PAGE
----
Have you heard of Bitcoins? Neither had I until this morning. Apparently they’re an online currency that isn’t tied to any nation and isn’t centralized by any particular bank. They were created by an computer programmer calling himself Satoshi Nakamoto after the fallout of the 2008 Global Financial Crisis. Apparently he wanted to create a currency that couldn’t be devalued. And it’s working – in fact, the opposite seems to be happening. Since the start of this year, the Bitcoin seems to have increased in value by 1000 percent. In May 2010, a programmer in the US bought two pizzas for the hefty price of 10,000 Bitcoins. Last month, a different US citizen reportedly bought a Porche Cayman for the low low price of 300 coins.
According to one online Bitcoin administrator in Australia, the currency is built on a highly complex algorithm which means there is no central control point and that there is no way to produce more than 21 million coins. That number hasn’t been reached yet though – rather, 25 new coins are created every ten minutes by people called Bitcoin miners, with that output halved every four years until the limit is reached in the year 2140.
Bitcoin miners – now that’s a concept I’m still struggling to get my head around. As far as I can tell, Bitcoin mining companies are responsible for solving the algorithm. Once their computers get the equation down to a 64-digit number, the next injection of 25 coins is deposited into their bank, with the acknowledgement of all the other miners around the world. These miners can then spend those Bitcoins at their leisure. Once they send the Bitcoins out there, people can buy them and store them in ‘wallets’. You can get a wallet by making an account on your computer or smartphone.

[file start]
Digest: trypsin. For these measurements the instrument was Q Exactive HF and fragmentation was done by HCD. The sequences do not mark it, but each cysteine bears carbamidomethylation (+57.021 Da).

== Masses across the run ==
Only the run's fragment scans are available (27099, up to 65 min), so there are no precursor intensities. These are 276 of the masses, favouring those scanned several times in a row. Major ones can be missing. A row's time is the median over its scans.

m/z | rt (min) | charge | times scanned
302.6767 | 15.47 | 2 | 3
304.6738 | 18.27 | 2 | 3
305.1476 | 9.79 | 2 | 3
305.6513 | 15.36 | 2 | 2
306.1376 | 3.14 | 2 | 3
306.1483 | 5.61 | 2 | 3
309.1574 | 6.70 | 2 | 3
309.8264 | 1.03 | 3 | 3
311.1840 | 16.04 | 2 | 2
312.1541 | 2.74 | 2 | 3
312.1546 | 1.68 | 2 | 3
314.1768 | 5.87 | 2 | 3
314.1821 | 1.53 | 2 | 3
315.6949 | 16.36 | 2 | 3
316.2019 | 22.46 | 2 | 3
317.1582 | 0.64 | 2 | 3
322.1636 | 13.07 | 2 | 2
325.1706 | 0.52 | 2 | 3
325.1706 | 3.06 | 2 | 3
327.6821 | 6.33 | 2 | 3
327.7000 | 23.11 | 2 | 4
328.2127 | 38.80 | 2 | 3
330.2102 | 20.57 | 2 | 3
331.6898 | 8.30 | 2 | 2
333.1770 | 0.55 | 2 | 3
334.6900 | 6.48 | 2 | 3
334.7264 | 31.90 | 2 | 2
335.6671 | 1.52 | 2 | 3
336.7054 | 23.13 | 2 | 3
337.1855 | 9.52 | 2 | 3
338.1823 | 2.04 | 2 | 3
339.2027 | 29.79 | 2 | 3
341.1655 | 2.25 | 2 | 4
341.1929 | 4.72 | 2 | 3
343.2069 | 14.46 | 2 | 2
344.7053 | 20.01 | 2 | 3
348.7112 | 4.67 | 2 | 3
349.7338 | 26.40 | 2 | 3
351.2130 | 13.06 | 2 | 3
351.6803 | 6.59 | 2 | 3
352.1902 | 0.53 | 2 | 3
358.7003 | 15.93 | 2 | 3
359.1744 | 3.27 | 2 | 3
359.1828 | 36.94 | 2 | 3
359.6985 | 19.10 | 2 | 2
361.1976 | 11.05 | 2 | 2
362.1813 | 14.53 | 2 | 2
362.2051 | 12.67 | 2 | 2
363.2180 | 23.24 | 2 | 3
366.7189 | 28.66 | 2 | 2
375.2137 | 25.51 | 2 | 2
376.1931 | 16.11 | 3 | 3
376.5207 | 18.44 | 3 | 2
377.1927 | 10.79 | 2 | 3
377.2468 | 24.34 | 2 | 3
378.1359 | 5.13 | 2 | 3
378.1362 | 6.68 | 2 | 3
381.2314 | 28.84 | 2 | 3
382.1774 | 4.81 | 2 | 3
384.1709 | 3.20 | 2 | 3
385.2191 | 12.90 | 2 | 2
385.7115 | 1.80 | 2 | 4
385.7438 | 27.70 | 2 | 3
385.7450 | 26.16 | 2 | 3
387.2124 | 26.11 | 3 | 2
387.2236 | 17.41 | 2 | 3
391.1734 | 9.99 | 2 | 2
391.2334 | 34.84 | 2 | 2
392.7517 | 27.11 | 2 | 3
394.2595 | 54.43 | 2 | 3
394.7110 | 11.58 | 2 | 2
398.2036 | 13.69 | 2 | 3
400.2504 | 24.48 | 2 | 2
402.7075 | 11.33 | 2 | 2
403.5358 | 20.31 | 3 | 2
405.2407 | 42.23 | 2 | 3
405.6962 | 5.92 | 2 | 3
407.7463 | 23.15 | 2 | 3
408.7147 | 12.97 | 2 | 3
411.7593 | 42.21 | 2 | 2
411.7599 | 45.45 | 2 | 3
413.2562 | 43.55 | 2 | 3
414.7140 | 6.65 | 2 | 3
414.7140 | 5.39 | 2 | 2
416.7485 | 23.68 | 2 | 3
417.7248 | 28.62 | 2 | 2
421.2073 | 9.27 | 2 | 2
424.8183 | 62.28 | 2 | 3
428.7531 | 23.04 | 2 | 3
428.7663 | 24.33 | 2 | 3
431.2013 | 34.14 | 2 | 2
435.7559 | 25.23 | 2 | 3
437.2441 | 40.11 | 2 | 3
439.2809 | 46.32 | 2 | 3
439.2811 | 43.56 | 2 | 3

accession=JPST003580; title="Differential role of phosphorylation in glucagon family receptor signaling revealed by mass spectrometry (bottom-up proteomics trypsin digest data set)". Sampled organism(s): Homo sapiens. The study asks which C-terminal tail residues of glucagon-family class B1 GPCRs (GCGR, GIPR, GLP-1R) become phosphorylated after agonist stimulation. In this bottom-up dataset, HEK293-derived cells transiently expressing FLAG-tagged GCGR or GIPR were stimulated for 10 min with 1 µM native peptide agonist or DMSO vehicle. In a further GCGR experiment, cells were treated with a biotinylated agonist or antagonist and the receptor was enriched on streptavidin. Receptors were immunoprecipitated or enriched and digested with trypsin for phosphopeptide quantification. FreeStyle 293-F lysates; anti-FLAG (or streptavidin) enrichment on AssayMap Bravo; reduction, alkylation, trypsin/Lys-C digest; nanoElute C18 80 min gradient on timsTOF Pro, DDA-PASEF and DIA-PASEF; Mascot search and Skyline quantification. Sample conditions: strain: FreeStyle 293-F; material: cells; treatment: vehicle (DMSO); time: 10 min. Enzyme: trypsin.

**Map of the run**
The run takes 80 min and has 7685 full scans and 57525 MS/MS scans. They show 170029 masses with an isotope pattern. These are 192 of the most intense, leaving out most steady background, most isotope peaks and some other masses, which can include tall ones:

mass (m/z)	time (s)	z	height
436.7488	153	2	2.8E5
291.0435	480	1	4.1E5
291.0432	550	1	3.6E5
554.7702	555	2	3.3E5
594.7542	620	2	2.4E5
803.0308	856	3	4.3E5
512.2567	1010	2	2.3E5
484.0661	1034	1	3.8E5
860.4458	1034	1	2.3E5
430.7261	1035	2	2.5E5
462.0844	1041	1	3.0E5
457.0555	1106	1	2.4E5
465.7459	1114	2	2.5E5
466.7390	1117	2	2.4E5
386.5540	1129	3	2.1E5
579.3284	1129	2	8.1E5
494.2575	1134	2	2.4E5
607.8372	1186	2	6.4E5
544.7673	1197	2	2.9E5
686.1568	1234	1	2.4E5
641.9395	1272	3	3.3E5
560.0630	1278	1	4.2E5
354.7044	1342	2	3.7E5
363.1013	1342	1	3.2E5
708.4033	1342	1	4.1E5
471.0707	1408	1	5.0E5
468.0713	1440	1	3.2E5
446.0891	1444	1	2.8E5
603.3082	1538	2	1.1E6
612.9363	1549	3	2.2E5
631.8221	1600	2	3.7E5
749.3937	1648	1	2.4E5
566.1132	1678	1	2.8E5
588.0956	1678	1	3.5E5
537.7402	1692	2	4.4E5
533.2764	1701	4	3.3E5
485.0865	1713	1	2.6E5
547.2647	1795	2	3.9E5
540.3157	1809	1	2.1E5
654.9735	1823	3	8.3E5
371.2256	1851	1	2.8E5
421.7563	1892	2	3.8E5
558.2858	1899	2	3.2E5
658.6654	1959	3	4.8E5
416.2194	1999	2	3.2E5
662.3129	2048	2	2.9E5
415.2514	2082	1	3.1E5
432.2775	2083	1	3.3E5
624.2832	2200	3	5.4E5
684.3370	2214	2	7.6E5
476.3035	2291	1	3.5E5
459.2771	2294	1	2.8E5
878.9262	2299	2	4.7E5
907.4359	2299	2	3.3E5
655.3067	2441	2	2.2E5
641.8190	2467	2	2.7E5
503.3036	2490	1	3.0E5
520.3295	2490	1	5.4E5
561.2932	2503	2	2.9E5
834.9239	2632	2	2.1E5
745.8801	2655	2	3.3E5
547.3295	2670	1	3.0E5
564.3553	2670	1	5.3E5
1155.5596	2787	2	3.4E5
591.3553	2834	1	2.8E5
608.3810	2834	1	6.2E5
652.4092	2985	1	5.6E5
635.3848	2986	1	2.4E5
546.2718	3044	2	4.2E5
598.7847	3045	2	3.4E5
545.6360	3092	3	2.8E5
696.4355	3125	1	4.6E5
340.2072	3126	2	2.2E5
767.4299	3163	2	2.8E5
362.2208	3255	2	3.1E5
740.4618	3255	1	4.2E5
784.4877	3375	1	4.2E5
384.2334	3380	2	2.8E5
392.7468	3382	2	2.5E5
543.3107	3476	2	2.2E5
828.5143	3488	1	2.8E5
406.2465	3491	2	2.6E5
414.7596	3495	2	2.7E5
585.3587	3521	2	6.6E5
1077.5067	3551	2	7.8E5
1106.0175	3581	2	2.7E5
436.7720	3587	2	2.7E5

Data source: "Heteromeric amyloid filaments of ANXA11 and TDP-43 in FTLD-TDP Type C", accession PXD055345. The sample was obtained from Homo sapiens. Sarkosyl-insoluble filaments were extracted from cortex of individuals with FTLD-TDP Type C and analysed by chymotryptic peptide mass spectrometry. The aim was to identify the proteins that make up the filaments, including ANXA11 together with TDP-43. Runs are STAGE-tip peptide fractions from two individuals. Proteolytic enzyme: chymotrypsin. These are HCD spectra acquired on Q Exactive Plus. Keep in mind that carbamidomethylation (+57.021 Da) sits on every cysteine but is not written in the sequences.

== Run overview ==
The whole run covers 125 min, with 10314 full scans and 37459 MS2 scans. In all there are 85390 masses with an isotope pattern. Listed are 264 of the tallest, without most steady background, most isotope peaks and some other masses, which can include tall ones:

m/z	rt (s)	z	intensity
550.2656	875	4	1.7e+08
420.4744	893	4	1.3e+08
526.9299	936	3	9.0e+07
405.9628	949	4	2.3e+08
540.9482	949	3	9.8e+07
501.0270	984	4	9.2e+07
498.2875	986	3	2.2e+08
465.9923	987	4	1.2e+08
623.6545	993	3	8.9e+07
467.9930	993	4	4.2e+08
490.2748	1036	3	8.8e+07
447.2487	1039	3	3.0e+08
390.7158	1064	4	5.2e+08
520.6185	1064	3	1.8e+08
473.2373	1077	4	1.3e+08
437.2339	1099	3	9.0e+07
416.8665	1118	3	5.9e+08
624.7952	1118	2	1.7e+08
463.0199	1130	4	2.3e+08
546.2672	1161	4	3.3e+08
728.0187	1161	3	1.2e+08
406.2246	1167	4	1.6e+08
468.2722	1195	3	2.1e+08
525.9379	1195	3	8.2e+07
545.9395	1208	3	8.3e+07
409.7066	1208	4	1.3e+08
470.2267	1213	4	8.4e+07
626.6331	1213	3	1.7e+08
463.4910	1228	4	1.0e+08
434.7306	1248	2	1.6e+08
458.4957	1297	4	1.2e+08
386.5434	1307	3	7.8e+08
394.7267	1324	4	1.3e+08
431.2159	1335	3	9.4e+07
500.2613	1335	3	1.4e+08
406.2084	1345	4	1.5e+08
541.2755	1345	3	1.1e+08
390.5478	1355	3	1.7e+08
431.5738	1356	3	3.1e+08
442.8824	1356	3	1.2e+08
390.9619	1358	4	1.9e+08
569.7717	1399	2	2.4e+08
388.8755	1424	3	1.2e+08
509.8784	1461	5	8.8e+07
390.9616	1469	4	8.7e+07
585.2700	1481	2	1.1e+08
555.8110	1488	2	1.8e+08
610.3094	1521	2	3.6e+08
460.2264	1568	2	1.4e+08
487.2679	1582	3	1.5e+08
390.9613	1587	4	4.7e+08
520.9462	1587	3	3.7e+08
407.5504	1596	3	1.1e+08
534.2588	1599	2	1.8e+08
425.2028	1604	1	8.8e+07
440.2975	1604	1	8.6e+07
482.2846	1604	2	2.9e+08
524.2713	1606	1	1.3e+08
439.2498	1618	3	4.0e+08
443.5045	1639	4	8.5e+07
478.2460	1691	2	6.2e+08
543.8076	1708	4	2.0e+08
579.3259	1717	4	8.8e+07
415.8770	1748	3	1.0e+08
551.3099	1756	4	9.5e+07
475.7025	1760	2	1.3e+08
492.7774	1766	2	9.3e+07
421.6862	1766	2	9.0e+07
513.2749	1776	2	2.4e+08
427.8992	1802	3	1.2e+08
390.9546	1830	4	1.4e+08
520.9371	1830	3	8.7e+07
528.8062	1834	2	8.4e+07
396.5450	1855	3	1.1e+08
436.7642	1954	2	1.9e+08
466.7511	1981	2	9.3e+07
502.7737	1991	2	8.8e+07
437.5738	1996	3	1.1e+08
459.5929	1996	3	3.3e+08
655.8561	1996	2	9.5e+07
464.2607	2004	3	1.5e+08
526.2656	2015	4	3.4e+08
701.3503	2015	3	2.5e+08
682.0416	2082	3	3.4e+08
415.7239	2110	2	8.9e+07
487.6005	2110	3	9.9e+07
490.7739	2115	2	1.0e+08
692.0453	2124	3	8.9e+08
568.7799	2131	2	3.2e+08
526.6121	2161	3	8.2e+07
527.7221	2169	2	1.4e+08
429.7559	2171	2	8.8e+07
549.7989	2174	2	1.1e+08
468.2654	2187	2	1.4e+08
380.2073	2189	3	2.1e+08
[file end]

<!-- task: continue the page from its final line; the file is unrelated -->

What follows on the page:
The monetary value of Bitcoins has been fluctuating wildly since its creation. It’s because of this that it hasn’t been accepted as a legitimate currency yet. Aside from that, it’s the largest form of alternative currency in the world, with a current estimated value of $1.8 billion Australian.
I’m hesitant to say this, but it seems like a pretty solid system. I’m sure all the wallets and retailers out there are programmed to guard against counterfeit coins being created by cyber criminals. They can’t try and cheat the algorithm, because then they would just be legitimate miners. The only place where the system falls down is the safety of the wallets – they can be hacked and raided just like robbing a bank. The world’s largest Bitcoin miner Mt Gox was once hacked and a portion of their Bitcoins stolen, dropping the overall price of the currency by a few cents. A number of exchange retailers have been hacked in the same way, putting them out of business through lack of credibility. But aside from that, it seems like a decent system. I’m prepared to say this will become a more legitimate form of currency in the future.